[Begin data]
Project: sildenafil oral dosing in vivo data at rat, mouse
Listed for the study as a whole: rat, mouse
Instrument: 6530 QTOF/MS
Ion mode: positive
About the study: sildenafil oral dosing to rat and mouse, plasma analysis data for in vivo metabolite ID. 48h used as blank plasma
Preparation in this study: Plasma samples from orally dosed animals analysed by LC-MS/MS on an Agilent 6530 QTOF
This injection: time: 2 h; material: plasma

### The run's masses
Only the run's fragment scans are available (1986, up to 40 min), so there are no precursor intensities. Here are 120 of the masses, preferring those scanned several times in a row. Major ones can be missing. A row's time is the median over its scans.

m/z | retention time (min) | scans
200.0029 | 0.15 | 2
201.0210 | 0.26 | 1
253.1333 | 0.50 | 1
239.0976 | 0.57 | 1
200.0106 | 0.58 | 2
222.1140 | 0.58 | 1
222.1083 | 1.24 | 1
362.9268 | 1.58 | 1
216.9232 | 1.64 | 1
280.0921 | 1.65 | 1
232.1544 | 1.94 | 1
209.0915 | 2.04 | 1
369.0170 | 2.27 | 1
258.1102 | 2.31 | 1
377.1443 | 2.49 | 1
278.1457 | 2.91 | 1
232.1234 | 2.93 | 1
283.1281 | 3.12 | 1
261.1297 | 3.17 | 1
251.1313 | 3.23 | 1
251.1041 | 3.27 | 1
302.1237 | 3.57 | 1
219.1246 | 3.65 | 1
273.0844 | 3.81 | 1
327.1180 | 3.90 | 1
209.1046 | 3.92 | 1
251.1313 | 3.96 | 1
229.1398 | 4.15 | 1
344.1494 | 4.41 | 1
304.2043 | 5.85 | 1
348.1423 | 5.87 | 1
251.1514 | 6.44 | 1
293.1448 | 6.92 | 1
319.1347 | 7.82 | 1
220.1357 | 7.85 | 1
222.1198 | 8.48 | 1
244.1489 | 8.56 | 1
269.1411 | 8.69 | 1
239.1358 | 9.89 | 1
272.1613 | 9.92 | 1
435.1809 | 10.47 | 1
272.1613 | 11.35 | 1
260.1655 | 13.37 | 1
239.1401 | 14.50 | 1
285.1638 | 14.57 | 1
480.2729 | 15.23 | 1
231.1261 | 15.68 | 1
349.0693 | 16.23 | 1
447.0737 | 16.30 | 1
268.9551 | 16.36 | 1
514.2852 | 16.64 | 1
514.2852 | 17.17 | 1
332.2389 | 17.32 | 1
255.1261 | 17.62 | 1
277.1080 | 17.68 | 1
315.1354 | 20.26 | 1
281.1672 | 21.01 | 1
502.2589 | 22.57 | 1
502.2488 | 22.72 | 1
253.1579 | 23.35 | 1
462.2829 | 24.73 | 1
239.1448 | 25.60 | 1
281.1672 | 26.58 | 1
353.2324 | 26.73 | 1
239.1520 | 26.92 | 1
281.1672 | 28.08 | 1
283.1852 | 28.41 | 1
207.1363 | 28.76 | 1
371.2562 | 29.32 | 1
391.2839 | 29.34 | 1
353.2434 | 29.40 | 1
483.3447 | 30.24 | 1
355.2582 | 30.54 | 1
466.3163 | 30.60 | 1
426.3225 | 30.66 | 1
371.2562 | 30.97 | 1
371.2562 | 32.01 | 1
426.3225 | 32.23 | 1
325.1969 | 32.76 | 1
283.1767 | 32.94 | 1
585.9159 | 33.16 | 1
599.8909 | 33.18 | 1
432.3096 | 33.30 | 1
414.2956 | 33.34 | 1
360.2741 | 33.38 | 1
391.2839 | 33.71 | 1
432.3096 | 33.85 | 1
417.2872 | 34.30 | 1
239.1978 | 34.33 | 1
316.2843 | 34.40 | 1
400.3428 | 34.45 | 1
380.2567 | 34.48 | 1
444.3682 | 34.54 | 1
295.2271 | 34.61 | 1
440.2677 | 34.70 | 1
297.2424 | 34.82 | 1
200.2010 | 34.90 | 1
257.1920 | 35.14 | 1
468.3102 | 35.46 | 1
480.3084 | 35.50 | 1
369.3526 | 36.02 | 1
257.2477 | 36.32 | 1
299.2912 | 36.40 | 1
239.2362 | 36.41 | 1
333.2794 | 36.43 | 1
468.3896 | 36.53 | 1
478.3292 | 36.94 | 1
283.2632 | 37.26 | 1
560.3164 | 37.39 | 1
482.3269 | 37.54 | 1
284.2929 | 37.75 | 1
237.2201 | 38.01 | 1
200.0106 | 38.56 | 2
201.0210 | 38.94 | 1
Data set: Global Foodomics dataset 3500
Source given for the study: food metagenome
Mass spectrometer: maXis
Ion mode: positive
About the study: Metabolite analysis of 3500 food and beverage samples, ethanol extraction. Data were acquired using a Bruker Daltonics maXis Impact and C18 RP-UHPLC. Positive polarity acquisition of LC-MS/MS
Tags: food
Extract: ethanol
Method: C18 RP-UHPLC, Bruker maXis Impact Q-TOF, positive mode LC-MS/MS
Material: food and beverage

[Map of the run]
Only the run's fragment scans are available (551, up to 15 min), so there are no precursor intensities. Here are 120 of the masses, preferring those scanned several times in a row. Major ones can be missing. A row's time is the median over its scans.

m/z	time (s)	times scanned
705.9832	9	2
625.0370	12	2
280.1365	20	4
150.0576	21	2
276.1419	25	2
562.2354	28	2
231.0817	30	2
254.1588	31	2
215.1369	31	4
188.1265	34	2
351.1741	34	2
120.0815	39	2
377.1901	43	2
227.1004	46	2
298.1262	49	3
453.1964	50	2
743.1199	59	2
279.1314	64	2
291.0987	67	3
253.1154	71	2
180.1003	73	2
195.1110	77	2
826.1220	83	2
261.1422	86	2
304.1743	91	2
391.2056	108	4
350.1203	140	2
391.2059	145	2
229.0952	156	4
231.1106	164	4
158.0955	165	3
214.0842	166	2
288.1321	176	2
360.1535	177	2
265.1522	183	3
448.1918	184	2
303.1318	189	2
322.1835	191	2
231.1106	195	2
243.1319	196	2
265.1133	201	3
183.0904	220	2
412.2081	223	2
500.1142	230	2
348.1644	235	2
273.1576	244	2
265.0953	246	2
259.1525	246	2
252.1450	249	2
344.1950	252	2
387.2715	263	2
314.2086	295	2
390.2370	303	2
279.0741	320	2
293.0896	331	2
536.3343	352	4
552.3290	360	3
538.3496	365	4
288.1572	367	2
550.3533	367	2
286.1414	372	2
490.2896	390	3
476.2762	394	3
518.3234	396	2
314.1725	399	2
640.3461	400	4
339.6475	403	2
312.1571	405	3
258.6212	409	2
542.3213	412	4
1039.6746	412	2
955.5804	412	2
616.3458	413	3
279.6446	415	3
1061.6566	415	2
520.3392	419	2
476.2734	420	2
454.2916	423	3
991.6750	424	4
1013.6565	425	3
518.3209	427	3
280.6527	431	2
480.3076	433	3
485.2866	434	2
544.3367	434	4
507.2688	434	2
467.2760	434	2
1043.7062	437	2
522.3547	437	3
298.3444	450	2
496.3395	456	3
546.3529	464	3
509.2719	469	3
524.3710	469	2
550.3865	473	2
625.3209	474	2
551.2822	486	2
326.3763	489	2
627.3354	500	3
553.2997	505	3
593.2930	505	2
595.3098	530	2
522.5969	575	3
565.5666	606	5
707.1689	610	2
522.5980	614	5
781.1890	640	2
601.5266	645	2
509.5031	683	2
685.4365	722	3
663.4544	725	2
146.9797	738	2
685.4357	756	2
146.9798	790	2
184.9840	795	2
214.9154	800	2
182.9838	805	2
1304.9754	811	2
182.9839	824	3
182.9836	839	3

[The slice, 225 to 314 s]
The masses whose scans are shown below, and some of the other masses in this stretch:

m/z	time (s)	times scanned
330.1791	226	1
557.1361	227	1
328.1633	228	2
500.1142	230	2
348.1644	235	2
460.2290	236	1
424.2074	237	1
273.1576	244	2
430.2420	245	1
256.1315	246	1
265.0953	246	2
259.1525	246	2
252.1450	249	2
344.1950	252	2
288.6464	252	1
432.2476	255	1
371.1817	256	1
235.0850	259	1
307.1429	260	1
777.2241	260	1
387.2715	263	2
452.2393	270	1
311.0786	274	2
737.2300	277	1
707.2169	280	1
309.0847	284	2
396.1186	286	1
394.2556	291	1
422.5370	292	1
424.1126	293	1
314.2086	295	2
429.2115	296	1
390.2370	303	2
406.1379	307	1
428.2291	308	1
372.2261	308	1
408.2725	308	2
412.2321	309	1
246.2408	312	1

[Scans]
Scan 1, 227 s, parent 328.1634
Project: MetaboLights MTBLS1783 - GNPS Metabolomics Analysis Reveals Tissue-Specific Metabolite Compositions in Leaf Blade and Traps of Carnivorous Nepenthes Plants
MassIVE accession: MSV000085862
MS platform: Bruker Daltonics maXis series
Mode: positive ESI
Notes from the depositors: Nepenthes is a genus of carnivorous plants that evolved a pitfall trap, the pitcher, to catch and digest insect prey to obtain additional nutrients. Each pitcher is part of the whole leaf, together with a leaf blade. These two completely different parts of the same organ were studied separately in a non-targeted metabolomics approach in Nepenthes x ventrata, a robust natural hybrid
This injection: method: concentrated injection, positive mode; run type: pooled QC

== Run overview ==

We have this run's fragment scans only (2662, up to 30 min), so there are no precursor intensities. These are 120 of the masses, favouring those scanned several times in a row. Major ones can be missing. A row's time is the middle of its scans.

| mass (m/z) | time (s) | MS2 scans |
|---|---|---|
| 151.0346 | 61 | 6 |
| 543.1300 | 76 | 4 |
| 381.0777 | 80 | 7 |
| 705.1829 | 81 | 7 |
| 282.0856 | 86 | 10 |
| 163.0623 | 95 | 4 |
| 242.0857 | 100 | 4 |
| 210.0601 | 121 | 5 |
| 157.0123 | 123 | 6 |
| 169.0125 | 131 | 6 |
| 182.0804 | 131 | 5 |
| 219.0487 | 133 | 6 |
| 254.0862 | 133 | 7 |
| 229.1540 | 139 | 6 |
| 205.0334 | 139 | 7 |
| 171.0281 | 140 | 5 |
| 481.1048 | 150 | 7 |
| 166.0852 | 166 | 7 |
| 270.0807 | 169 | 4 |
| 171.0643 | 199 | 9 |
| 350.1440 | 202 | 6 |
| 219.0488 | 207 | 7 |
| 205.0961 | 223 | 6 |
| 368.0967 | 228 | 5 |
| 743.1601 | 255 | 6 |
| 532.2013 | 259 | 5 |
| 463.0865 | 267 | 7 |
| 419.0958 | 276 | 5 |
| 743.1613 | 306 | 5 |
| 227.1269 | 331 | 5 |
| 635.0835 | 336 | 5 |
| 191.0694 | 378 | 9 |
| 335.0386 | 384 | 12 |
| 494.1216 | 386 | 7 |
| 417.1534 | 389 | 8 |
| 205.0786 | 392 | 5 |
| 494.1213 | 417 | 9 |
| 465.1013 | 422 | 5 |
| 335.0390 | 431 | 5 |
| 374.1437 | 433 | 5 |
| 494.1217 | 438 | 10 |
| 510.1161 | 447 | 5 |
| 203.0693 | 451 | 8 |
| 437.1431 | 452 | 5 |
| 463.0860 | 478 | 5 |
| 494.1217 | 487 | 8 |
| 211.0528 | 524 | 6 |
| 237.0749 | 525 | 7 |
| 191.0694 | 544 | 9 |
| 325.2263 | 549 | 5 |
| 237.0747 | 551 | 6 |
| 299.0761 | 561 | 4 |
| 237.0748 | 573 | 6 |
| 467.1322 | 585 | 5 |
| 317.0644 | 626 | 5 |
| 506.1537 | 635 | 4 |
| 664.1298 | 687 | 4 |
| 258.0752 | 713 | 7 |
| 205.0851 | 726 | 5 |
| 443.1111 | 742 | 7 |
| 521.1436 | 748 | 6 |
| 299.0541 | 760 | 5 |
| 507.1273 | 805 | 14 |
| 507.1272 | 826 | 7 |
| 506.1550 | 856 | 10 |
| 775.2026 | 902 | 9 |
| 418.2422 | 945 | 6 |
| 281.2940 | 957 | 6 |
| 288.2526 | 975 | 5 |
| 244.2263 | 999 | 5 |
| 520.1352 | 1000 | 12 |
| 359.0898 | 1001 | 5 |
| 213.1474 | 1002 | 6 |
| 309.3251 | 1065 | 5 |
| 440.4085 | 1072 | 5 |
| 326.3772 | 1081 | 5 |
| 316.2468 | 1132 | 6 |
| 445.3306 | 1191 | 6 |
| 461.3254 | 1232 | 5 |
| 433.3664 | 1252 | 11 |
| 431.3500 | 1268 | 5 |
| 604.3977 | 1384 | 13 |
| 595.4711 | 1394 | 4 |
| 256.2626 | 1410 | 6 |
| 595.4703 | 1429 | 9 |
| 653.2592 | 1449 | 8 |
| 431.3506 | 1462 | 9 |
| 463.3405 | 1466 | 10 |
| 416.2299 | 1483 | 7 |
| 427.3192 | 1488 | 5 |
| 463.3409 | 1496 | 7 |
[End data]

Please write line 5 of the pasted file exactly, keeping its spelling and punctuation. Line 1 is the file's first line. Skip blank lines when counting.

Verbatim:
About the study: sildenafil oral dosing to rat and mouse, plasma analysis data for in vivo metabolite ID. 48h used as blank plasma